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Arizona Becomes Latest State to Strengthen Election Security Over Democratic Objections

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Arizona Gov. Doug Ducey on Tuesday signed legislation purging infrequent voters from a list of those who automatically get a mail-in ballot each election.

The Republican governor acted hours after a tense debate in the state Senate, where Republicans hold just a single-vote edge.

The legislation is part of a wave of proposals to tighten election security that have passed in GOP-controlled states around the country. Florida just made all voters reapply for a mail ballot every two years.

The measure signed Tuesday would remove people who don’t return their mail-in ballot for two consecutive election cycles from the permanent early voting list, which allows voters to automatically receive a ballot before each election. About 75 percent of Arizona voters are on the list.

Affected voters would get a mailer asking if they want to remain on the list, and they would be removed if they don’t respond within 90 days.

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Democrats argued the bill would perpetuate “systemic racism.”

“It makes me think you don’t like our voters,” Democratic state Sen. Juan Mendez of the Phoenix suburb of Tempe said to Republicans. “Because this whole thing looks like nothing more than a ruse to disenfranchise voters who you don’t like.”

Republicans said the measure is necessary to limit the number of unvoted ballots in circulation, noting that it would only affect voters who have shown disinterest in voting by mail.

“We need to leave this chamber ensuring our voters we have election integrity in the state of Arizona,” said Sen. Vince Leach, a Republican from Tucson.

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Arizona’s action comes as Democrats and Republicans sparred in the U.S. Senate over a Democratic proposal that would overhaul federal elections and curtail recent actions by Republican state lawmakers to implement new voting rules nationwide.

Republicans are universally opposed to the reforms, calling them a Democratic power grab and federal overreach.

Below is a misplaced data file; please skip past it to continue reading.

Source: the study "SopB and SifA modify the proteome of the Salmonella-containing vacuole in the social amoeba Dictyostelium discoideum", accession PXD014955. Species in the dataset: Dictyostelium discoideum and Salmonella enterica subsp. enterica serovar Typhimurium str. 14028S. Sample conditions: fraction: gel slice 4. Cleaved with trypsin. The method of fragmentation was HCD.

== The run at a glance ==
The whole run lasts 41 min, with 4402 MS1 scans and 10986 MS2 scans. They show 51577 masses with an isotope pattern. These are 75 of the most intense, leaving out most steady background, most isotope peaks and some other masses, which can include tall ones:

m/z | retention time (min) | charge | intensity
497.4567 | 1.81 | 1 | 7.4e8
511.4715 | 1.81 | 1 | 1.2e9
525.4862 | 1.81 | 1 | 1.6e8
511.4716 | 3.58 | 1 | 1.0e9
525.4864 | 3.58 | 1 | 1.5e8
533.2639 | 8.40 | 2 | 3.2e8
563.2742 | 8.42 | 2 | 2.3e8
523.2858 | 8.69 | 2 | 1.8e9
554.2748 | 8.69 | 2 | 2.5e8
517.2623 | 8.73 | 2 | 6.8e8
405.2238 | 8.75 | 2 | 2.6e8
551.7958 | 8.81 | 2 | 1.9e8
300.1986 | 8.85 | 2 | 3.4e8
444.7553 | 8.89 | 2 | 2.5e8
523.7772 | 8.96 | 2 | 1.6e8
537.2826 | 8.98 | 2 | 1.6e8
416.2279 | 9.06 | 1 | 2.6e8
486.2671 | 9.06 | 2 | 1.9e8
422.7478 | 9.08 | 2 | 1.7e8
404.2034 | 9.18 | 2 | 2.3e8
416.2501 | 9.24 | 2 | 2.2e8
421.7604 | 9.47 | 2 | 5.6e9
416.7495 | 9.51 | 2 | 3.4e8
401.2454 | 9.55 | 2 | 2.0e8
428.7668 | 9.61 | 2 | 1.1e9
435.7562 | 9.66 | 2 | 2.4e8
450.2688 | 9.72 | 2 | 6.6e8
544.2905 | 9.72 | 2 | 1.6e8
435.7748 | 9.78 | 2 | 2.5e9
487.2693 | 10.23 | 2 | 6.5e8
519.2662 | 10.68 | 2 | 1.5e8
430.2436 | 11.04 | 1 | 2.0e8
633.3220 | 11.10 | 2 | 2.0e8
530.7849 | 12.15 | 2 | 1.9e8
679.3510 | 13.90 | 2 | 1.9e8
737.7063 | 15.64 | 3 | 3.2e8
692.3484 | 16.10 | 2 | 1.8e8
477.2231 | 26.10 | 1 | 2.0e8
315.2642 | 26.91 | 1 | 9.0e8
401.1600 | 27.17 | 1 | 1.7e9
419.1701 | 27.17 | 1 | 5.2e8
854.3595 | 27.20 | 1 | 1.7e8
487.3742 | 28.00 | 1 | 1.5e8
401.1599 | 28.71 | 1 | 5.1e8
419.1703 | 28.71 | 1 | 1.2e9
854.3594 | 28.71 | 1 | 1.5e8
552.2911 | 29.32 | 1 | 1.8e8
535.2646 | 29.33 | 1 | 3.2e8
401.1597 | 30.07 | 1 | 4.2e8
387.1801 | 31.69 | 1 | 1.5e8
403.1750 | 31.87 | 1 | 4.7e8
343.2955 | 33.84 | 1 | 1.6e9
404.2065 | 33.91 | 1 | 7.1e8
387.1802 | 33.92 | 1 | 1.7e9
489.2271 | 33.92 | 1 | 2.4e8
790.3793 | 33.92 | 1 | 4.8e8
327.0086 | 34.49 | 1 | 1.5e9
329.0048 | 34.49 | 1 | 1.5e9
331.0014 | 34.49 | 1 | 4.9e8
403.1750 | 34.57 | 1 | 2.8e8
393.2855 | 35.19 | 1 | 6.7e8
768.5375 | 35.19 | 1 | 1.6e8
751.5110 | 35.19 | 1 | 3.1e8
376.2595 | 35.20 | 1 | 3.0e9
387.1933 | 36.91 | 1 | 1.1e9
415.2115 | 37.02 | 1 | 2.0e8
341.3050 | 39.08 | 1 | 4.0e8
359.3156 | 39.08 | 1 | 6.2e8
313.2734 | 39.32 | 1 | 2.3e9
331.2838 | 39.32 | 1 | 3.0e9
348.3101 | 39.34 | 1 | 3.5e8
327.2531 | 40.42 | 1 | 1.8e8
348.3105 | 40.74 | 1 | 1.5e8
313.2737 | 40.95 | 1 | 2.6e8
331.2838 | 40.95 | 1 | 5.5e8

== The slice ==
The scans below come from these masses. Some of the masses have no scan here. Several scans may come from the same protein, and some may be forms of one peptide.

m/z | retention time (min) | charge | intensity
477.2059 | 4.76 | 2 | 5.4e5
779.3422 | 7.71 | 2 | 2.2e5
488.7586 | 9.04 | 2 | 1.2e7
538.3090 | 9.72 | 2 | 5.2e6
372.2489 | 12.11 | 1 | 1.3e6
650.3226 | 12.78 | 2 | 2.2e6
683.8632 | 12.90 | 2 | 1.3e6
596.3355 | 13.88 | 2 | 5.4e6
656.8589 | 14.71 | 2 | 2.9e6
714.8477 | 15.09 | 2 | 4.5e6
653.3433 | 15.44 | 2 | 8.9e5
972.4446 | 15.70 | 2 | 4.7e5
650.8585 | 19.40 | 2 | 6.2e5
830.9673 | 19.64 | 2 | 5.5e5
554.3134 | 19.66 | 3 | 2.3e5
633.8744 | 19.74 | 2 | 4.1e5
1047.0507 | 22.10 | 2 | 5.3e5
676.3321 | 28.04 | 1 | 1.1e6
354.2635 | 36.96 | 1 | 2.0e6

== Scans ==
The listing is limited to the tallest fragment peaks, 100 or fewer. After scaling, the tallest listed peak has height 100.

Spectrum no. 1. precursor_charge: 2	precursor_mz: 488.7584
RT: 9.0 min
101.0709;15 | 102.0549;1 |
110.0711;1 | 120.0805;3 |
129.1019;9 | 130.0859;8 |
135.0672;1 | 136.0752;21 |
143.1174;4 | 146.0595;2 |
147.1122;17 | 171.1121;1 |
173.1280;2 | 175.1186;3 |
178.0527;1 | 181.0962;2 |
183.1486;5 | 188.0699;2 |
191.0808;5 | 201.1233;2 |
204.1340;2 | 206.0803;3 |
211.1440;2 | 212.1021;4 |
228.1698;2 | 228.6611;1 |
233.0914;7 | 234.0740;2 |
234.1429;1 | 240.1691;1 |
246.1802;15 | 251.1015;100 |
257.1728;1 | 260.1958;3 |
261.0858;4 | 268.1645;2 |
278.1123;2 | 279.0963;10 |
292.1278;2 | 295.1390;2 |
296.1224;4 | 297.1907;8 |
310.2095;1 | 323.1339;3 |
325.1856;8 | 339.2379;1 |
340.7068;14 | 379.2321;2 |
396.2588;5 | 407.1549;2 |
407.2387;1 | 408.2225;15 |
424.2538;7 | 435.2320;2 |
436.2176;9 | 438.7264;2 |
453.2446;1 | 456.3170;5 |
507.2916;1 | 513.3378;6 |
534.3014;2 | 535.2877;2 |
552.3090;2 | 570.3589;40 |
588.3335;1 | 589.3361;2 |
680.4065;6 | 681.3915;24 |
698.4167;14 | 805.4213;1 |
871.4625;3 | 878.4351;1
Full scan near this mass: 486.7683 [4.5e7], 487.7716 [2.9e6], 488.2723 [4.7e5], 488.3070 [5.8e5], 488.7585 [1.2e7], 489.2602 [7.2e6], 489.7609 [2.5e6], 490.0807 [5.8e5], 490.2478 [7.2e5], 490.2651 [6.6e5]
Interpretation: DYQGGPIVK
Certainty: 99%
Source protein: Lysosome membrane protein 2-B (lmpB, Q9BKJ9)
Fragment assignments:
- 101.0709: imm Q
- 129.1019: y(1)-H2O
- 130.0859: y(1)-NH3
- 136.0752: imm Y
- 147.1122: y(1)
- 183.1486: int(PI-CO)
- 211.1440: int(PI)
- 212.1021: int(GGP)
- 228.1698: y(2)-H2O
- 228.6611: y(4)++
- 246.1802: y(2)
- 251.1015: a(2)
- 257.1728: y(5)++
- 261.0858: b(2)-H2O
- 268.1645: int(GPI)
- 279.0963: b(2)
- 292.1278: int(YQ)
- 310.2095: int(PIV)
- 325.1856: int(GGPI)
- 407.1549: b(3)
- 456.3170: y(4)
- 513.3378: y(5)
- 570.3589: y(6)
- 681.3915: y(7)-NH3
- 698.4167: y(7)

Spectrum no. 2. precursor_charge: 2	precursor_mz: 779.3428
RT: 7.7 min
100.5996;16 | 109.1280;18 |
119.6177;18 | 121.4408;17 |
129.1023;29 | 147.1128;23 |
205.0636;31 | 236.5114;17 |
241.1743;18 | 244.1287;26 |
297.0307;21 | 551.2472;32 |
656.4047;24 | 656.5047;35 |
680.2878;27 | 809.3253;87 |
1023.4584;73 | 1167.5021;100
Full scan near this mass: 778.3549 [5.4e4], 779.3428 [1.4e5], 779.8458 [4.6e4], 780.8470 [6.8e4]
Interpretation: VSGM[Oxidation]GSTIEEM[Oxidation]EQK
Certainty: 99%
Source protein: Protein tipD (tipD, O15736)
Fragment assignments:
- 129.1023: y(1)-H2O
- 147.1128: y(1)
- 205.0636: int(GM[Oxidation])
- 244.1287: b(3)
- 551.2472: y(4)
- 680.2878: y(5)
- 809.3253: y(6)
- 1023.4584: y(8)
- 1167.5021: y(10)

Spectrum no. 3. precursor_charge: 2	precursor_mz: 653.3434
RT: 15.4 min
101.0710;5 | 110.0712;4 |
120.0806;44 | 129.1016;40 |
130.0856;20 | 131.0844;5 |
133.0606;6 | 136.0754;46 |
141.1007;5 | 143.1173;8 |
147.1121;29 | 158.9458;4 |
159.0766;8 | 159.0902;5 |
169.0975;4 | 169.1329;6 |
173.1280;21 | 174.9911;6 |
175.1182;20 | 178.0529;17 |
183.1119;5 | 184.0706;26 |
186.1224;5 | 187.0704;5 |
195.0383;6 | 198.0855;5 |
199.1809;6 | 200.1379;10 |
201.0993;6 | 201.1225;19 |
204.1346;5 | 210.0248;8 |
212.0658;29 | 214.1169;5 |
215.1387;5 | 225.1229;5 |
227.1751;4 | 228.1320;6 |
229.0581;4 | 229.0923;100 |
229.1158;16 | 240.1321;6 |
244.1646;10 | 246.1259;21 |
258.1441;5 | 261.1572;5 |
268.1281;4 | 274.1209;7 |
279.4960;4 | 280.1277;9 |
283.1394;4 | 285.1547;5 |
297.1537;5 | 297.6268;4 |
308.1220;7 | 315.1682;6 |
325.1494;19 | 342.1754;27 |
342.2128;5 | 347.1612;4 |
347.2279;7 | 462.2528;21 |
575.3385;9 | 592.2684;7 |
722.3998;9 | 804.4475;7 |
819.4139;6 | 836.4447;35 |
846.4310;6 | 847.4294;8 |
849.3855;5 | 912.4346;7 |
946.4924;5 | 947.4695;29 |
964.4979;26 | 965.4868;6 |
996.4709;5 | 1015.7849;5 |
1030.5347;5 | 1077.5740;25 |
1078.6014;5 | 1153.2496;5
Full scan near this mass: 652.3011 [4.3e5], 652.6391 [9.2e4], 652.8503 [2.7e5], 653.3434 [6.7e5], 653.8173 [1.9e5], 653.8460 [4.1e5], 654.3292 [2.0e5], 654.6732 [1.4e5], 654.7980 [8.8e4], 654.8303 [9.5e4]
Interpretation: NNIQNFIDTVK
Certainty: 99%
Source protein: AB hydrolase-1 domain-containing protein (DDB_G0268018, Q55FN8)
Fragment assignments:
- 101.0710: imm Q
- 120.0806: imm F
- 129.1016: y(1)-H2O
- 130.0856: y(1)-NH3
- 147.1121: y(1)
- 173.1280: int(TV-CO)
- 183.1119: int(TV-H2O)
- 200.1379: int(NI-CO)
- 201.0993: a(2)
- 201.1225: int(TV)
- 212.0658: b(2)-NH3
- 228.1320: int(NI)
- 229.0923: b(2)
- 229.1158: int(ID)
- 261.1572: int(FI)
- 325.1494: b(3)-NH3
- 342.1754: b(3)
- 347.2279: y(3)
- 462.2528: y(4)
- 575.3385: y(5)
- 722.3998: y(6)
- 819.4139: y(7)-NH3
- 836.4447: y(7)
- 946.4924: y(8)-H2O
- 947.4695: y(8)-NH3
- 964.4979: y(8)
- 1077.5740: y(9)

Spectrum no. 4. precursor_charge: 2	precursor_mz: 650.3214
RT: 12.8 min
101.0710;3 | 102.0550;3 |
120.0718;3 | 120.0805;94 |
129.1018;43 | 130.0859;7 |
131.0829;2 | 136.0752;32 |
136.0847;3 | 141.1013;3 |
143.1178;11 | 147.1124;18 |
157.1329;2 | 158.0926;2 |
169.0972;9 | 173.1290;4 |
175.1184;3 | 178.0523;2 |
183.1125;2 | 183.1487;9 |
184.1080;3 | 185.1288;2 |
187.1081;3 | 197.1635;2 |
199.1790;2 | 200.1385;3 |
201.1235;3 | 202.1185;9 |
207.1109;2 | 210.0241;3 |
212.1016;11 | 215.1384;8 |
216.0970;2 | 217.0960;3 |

Contractors hired by Arizona Senate Republicans are still doing a hand recount of 2.1 million ballots cast in Maricopa County as part of an audit of the November election in the nation’s fourth-largest county, which includes metro Phoenix.

Ducey certified Arizona’s 2020 election results, drawing derision from Trump, and has generally stood up for the integrity of the vote in his state. But he said there’s room for improvement.

He described the new legislation as a modest cost-saving improvement to an accessible voting system. Voters affected by the change will remain registered and can rejoin the early voting list, request a one-time mail ballot or vote in person, he said.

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“Despite all the deceptive and heated rhetoric being used by some partisan activists to lobby against this reform, not a single Arizona voter will lose their right to vote as a result of this new law,” Ducey said in a video announcing his decision.

He blasted businesses that have inveighed against GOP voting laws in other states, and he urged them to “know what you’re talking about before you say anything” about the law he signed.

Critics of Arizona’s law warned of economic backlash, noting that the Phoenix area is scheduled to host the 2023 Super Bowl and 2024 NCAA basketball Final Four. Major League Baseball pulled the All-Star Game from Atlanta after Georgia Republicans passed a voting law.

Michael Bidwill, owner of the Arizona Cardinals, was among more than 50 executives who signed a letter urging lawmakers to oppose the bill and others.

In Arizona, the GOP’s most far-reaching proposals have died, including measures allowing the Legislature to appoint its own Electoral College delegates.

One bill that remains in limbo would require an ID number, such as a driver’s license number, for a mail ballot to be counted.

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